Want your newest addition to your family to stand out among the Emmas, Olivias, and Sophias? Opt for one of these unique, unusual baby girl names for your newborn daughter.
If you’re looking for an unusual girl name for your anticipated bundle of joy, you’re not alone. Over the past few decades, there has been a noticeable increase in families choosing different and unusual names for their children. “Parents increasingly see name choices as a reflection of individuality,” says Laura Wattenberg, author of The Baby Name Wizard and baby name expert. “A unique name is chosen as a symbol of a unique, special child and family.”
But since everyone is looking for a “unique” name now, the search for a truly unusual find may be more difficult than before—especially if you’re expecting a baby girl. According to Wattenberg, girl names, historically, have tended to be fashion-driven whereas boys names have been more conservative. For example, while the most popular name has cycled out about every decade for girls, Michael has been on the top 10 names for boys for more than 75 years—with a stunning streak on top from 1961 to 1998. Because of this, there are simply more female names in the popular domain that seem normal to our ears than male names.
Additionally, many trending “unusual” names for girls skew masculine. So if you’re looking for something unique, unusual, but distinctly feminine, you might have to dig deep. Fortunately, we did the heavy lifting for you. We searched through the Social Security Administration’s 2015 database of baby girl names in search of stunning, yet unusual names. Our picks, below, were given to 10 or fewer newborn girls each that year—so there’s a slim chance she’ll have to share her unique name with anyone else.
So you might not have gotten around to reading the most famous Flannery (O’Connor)’s Everything That Rises Must Converge. But that shouldn’t stop you from choosing this warm-sounding Irish name. According to Nameberry, “Flannery” comes from “flann” and “gal,” meaning ruddy and valor in Irish. Only 10 little girls received this name in 2015.
This English moniker, meaning “noble” and “bright,” probably brings to mind the Western province in Canada. However, according to Nameberry, the province is actually named after Princess Louise Caroline Alberta, one of Queen Victoria’s daughters. Though it might be popular abroad, there were only nine children given the name in 2015.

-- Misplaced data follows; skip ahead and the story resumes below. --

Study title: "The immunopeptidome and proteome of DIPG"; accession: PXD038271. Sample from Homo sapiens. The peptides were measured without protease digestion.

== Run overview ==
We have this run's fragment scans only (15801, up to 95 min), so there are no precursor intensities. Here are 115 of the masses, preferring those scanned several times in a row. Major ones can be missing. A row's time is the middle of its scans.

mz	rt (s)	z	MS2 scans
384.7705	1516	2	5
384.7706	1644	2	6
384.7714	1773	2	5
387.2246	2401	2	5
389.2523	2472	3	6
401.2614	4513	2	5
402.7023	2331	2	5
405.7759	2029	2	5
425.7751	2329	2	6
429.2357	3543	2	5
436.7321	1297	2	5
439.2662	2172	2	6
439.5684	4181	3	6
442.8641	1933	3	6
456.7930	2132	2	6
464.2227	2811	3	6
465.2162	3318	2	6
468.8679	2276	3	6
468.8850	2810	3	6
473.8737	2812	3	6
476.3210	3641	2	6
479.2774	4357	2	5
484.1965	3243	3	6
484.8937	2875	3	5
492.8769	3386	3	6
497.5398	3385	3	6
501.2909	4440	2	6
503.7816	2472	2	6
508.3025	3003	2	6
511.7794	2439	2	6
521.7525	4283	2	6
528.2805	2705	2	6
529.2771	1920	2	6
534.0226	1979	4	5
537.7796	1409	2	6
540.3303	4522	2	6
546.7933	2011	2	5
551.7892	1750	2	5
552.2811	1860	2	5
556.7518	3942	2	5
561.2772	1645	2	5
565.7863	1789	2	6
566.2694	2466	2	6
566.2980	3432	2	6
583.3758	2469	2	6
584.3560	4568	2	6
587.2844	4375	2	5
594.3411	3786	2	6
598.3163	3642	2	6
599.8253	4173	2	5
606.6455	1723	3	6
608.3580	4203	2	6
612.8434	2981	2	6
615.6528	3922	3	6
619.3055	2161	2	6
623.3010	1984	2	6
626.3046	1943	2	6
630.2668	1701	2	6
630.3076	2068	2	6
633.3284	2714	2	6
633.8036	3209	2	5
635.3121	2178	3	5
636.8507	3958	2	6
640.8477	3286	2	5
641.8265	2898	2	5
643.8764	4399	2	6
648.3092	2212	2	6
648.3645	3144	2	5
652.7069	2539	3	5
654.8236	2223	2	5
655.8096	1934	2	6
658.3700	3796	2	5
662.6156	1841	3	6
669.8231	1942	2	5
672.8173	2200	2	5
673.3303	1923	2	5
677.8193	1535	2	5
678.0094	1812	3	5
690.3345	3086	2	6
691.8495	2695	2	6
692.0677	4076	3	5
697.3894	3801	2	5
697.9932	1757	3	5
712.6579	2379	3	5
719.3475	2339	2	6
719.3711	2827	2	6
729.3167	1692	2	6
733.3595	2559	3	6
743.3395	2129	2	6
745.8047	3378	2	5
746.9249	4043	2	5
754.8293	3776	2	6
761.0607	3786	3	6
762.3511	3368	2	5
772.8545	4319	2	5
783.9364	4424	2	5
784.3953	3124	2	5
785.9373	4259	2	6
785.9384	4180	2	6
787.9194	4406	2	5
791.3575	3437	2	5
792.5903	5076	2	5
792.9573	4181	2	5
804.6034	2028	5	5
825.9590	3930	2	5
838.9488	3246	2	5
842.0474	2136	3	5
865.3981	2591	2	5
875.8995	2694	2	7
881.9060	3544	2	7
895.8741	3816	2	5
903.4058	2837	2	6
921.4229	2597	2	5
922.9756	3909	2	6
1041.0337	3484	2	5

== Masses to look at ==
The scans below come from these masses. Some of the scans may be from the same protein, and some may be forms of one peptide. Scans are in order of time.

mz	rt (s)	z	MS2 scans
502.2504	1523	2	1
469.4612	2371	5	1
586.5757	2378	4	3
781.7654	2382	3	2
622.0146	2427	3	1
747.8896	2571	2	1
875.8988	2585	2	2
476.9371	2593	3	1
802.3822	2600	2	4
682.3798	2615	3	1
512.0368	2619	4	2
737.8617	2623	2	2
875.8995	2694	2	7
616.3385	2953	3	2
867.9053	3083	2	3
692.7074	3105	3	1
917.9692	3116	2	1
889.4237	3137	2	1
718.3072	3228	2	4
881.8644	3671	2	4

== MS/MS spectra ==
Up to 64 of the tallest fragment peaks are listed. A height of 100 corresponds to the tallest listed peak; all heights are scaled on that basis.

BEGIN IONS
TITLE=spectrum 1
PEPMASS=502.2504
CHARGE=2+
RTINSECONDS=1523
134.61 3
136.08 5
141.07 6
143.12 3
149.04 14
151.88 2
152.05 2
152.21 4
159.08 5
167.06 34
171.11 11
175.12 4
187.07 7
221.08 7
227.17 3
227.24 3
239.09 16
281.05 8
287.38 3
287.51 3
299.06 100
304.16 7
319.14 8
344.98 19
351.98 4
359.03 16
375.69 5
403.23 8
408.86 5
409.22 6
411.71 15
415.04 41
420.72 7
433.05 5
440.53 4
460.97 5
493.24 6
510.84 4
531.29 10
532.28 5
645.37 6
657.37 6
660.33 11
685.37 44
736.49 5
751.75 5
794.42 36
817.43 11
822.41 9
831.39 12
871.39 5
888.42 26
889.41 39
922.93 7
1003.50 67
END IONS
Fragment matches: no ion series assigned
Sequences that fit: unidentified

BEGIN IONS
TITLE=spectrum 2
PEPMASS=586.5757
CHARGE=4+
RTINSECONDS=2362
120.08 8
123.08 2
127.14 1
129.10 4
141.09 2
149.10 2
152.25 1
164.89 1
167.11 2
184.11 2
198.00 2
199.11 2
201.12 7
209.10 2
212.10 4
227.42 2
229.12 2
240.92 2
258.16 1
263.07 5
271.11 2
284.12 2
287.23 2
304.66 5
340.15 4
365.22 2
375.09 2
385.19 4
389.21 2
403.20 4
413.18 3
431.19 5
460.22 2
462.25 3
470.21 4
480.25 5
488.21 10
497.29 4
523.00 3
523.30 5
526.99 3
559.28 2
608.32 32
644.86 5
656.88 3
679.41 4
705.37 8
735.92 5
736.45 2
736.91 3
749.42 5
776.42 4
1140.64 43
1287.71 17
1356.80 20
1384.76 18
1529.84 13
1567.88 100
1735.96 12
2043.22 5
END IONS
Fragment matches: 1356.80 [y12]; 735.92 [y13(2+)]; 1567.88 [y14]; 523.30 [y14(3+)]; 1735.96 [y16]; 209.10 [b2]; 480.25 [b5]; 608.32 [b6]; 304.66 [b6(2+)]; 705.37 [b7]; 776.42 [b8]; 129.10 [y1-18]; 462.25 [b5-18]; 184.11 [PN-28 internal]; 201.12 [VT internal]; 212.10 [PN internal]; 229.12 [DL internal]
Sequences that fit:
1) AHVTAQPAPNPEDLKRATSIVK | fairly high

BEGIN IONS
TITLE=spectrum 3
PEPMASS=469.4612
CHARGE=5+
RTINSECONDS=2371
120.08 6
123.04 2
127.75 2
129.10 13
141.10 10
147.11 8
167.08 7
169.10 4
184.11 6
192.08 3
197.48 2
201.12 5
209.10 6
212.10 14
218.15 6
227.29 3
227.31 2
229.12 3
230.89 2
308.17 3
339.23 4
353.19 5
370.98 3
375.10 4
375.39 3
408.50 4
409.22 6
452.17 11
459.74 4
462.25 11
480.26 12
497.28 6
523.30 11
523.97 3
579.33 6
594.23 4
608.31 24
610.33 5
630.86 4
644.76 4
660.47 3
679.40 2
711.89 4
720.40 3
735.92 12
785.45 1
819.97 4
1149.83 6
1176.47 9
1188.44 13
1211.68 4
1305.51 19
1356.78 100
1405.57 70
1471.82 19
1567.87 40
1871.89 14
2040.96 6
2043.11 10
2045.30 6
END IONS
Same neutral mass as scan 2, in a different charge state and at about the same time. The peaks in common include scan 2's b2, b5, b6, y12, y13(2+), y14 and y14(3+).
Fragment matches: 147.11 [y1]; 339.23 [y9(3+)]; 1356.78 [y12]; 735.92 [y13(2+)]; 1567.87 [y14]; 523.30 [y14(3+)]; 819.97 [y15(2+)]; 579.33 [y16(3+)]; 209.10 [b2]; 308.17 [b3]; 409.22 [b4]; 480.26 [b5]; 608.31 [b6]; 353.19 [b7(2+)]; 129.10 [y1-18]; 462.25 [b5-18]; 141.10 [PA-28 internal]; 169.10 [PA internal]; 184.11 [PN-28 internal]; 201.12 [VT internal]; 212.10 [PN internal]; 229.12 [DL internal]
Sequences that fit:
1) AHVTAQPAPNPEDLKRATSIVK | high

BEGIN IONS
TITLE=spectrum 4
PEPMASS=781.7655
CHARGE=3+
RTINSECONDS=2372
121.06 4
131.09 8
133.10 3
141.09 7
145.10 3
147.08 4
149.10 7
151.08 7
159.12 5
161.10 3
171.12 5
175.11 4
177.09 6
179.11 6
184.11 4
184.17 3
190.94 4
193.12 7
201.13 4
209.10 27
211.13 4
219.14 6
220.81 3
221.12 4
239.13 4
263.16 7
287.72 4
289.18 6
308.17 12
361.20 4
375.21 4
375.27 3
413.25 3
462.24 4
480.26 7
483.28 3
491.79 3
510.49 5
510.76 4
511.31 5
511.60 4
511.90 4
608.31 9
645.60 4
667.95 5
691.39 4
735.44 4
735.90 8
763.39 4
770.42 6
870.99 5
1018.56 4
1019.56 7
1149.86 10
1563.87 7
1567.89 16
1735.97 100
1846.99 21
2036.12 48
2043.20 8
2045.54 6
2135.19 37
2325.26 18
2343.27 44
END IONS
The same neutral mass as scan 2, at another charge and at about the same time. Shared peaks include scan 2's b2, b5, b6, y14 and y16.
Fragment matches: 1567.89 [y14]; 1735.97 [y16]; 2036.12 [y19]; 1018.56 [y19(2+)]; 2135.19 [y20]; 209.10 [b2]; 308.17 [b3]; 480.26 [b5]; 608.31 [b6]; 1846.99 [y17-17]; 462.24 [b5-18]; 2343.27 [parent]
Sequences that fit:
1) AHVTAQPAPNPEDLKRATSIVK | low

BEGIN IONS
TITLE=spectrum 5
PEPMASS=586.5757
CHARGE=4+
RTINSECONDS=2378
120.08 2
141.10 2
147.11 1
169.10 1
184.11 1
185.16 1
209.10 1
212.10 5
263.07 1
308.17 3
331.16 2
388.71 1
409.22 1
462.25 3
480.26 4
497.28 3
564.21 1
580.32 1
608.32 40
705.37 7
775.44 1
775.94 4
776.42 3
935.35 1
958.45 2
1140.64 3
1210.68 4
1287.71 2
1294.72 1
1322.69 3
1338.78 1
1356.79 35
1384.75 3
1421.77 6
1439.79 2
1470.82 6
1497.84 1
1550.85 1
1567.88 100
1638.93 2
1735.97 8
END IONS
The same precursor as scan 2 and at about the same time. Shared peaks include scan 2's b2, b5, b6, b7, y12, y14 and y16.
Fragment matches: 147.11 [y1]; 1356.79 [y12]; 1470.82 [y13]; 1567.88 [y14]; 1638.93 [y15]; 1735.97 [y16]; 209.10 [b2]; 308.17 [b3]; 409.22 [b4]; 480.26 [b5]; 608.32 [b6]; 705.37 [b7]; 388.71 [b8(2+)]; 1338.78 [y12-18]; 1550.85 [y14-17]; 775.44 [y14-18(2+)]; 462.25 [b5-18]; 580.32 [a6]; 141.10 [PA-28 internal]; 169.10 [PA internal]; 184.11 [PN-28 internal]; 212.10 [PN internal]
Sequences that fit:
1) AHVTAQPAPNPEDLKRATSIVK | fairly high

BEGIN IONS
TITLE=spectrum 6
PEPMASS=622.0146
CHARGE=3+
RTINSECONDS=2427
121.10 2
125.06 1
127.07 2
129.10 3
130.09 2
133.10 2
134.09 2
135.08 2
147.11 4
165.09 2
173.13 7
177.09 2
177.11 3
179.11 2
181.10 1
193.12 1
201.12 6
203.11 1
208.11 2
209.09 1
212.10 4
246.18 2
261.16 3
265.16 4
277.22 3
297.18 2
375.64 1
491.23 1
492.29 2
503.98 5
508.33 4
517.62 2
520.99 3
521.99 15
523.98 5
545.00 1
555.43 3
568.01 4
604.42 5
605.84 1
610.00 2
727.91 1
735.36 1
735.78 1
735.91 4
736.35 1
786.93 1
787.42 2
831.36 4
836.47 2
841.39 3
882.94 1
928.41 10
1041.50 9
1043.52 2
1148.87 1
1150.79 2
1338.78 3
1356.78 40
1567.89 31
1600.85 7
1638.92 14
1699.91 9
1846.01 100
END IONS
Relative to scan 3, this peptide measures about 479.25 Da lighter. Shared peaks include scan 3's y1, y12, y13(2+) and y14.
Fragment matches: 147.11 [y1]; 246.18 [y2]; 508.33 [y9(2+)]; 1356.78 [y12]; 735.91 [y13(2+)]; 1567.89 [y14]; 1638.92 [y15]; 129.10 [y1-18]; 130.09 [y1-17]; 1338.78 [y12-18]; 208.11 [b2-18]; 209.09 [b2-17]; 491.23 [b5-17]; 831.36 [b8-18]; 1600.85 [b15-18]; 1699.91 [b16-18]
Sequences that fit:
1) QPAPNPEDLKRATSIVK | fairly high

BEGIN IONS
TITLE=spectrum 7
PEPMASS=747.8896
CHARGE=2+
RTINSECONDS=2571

If you’re into names with special meanings, you might be turned off by Cicely. According to Nameberry, this old English name means “blind.” However, if you’re willing to look past that, you will see that this floral-inspired might just do the trick for you. Not only is Cicely an unusual name that only nine families bestowed on their daughters in 2015—it’s also an “aromatic white-flowered plant of the parsley family, with fern-like leaves” according to the Oxford English dictionary.
If you’re looking for a name that will soar above all others, why not try Mariposa? The name means “butterfly” in Spanish, and was only given to nine other baby girls in 2015.
Looking for a strong, solid choice with a good amount of history to it? Antigone—the brave and principled heroine of the often-retold story in Greek mythology—hits all the marks, and more. Though the name is known throughout history, parents have made it a somewhat unusual choice for their daughters—only eight families named their daughters Antigone in 2015. We’d say “Tig” makes a pretty cute nickname, too.
Not many parents name their daughters Sigourney—in fact, only eight families chose this name in 2015. Even the most famous Sigourney (Weaver) revealed in a 2010 Guardian interview that she changed her name from Susan, inspired by a minor character in The Great Gatsby. But we think that more families should name their daughter this French nom meaning “daring king.”
Whether you want to pay deference to the rich history of Southern Gothic literature, Greek mythology, or just a pleasant sounding unusual pick (only seven girls were named Eudora in 2016), Eudora’s a good way to go. This Greek name, meaning “generous gift” is scattered throughout Greek mythology. But in the past few decades, it has become synonymous with the Pulitzer-Prize winning The Optimist’s Daughter novelist Eudora Welty.
Though many celebrities have named their daughters Tallulah (Demi Moore, Patrick Dempsey, and the late Philip Seymour Hoffman, for example), only seven families picked this glamorous Choctaw name meaning “jumping water,” in 2015. Previously associated with the great starlet of stage and screen, Talullah Bankhead, it’s grown in connotation in years past as a name for southern belles.